When men were men

Escape from the Antarctic
by Ernest Shackleton

I bow down in awe to this man. Seriously. Ernest Shackleton was a proper, honest-to-goodness hero, and a pretty good writer to boot.

This is a Penguin Great Journeys excerpt from Shackleton’s book South: The “Endurance” Expedition, which of course I now want to read in full, but I think Penguin’s editors did a good job choosing the key section of the story. As the brief introduction explains, the Imperial Trans Antarctic Expedition set out in 1914, led by Ernest Shackleton. His ship, the Endurance was crushed by ice and the crew found themselves marooned on Elephant Island in winter. With no means of contacting the outside world, Shackleton decided that the only solution was to adapt a 20-foot sailing boat as best they could and, with just six men (including himself) cross the 800 miles of stormy, icy ocean to the island of South Georgia, where there was a Norwegian whaling station.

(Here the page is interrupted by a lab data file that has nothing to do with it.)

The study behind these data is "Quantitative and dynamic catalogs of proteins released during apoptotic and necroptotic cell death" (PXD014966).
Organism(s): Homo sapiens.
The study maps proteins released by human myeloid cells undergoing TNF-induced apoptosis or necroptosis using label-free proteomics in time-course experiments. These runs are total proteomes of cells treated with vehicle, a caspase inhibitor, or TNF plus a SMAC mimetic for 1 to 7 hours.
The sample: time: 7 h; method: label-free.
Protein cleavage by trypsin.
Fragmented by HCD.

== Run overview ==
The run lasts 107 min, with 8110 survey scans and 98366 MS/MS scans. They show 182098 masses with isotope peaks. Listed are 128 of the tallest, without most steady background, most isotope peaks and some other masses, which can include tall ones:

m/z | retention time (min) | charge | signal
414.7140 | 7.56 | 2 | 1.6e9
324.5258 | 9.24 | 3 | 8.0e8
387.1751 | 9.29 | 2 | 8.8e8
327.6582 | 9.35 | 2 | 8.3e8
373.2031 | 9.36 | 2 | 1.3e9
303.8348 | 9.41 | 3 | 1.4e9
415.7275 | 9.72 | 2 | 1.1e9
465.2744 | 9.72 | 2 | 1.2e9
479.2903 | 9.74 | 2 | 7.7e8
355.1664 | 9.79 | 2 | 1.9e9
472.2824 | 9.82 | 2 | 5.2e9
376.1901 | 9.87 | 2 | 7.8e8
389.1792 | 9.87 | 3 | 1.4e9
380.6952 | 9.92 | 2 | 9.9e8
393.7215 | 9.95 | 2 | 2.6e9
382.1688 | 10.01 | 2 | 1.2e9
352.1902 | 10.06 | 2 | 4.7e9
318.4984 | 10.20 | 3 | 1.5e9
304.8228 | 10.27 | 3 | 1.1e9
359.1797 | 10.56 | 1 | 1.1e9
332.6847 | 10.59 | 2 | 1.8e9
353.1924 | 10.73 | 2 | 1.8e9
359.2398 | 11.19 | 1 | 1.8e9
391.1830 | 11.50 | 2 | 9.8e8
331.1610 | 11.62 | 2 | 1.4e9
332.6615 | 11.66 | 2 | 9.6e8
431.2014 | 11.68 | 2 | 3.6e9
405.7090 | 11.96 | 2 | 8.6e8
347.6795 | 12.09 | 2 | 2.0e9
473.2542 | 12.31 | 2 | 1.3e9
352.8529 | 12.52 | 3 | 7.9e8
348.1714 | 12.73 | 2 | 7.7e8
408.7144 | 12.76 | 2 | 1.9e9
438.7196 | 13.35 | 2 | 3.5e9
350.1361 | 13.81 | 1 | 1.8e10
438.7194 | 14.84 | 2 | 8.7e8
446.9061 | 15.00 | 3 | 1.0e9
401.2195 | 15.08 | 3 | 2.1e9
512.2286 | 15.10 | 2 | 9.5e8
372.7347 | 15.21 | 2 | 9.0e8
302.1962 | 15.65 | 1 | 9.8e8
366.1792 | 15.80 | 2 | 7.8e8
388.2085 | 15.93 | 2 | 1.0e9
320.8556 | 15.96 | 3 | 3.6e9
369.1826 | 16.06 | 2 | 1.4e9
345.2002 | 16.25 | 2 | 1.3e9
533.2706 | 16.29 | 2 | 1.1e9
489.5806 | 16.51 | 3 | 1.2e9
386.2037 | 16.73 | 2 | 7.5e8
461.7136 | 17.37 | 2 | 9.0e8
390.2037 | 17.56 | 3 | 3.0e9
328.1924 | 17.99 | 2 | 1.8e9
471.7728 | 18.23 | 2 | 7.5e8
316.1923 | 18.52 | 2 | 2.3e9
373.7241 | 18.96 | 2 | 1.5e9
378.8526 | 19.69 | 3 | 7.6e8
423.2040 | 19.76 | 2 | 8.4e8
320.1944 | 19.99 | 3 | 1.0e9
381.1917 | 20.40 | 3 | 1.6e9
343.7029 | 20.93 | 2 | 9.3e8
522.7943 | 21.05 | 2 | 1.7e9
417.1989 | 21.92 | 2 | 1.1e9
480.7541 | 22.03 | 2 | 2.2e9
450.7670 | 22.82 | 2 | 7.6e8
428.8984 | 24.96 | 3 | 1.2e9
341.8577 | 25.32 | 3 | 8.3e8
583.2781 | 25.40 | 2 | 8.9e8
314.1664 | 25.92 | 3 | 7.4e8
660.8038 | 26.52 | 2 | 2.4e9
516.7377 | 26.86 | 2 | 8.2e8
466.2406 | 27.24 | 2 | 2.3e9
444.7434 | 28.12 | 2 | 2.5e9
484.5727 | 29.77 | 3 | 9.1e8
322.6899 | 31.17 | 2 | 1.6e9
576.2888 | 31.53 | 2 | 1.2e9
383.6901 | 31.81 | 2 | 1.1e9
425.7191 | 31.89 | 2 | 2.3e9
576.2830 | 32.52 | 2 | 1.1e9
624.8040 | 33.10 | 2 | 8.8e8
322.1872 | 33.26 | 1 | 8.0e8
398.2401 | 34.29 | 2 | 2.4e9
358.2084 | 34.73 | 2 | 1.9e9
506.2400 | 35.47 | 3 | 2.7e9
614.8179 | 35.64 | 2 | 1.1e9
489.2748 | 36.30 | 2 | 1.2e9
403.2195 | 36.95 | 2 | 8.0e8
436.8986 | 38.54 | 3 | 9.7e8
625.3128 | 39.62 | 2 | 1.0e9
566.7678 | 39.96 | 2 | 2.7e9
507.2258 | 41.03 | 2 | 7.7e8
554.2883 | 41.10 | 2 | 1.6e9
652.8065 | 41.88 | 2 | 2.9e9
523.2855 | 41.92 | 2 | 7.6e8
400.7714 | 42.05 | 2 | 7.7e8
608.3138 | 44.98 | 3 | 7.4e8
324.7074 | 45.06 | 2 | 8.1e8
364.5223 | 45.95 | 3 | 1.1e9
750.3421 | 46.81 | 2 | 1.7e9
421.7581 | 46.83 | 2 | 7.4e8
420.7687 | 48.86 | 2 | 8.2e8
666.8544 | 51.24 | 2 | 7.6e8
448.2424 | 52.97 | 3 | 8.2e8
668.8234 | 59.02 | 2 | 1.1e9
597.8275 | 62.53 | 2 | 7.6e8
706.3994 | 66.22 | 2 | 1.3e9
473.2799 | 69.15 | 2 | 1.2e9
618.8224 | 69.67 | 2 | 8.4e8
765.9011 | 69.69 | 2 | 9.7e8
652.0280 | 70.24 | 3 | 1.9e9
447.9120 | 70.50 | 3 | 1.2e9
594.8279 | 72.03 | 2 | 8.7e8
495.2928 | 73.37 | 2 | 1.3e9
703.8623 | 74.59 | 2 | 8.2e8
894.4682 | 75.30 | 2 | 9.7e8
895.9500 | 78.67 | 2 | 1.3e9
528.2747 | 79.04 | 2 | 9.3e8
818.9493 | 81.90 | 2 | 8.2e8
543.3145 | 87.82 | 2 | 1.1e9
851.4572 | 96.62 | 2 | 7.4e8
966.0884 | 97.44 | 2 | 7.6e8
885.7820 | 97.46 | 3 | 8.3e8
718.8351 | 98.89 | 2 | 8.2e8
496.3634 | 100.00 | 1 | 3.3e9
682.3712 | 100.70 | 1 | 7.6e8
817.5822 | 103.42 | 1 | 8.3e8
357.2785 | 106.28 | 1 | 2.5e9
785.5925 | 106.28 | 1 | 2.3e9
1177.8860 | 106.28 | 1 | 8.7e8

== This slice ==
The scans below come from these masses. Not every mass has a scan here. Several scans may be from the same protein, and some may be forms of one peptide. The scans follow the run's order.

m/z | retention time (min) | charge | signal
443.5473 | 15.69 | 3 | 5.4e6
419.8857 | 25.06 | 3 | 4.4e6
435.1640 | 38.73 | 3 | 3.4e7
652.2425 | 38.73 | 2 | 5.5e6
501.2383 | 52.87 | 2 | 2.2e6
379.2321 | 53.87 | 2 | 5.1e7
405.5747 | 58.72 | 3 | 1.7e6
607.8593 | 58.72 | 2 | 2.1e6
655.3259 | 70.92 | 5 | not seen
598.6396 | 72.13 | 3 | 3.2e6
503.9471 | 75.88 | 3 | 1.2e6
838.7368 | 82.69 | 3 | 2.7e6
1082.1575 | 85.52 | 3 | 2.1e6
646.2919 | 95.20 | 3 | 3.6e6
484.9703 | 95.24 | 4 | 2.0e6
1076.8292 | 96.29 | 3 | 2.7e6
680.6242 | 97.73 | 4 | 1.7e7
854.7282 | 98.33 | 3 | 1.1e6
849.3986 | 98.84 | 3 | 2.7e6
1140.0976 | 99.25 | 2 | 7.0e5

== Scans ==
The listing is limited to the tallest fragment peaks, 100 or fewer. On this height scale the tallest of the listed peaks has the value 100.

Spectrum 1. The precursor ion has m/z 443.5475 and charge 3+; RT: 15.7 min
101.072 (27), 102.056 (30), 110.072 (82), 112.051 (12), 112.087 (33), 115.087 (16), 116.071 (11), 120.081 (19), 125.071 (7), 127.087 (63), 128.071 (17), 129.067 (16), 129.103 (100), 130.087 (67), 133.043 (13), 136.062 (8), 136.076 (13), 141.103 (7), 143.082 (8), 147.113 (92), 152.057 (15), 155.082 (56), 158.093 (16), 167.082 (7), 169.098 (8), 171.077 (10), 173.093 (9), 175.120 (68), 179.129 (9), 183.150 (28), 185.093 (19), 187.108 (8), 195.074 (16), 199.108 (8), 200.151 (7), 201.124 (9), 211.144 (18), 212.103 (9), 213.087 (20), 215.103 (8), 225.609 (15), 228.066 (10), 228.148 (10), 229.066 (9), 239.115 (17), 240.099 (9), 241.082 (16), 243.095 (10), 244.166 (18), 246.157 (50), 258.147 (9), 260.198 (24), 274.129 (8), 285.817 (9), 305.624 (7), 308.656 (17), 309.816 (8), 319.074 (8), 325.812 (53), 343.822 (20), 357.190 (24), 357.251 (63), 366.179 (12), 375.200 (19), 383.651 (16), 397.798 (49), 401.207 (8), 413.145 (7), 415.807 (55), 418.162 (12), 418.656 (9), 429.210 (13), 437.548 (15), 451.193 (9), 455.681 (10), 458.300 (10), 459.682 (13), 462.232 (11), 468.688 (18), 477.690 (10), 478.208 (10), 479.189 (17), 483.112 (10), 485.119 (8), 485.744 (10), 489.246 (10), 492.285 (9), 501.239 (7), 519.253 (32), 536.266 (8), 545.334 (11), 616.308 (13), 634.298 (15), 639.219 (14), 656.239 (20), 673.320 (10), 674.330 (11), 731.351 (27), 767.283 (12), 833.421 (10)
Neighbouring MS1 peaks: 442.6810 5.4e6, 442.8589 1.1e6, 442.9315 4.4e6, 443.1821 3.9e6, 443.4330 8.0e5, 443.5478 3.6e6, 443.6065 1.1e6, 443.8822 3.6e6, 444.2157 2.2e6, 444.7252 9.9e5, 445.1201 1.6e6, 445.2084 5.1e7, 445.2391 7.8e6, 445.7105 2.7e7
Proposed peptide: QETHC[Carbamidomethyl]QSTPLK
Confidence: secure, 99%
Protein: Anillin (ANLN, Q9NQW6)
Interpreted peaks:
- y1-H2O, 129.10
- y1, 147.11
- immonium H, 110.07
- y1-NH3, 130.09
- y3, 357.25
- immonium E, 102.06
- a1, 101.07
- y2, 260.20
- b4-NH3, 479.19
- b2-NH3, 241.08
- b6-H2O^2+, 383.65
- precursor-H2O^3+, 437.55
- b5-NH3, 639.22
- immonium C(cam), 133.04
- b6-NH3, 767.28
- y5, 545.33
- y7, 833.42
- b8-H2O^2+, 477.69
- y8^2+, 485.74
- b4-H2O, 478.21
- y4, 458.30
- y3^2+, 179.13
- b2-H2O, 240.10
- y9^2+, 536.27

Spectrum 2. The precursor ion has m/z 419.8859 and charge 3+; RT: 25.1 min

Shackleton’s tone is matter-of-fact but the facts are incredible. Throughout hardship after hardship he is spurred by the knowledge that the lives of the 22 men left behind on Elephant Island depend entirely on his voyage succeeding. He is practical about the condition of each man but his style of leadership won me over from the start. On Elephant Island the expedition cook is taken ill so Shackleton selects one of the men particularly suffering from depression and despair at the state they are in to take the cook’s place, knowing that having plenty to do and a schedule to follow will help the man keep going.

This is not a journal or log-style account but a book written later expanding on notes taken during the voyage, so there is some room for prose that really gets to the heart what it felt like to be on that journey:

“We were a tiny speck in the vast vista of the sea – the ocean that is open to all and merciful to none, that threatens even when it seems to yield, and that is pitiless always to weakness. For a moment the consciousness of the forces arrayed against us would be almost overwhelming. Then hope and confidence would rise again as our boat rose to a wave…”

But it’s not the occasional foray into descriptive prose so much as the bare facts that make this book outstanding. Everyone should read it, and then fret about how totally useless they are by comparison.

South: The “Endurance” Expedition first published 1919.
This extract published in Penguin Books in 2007.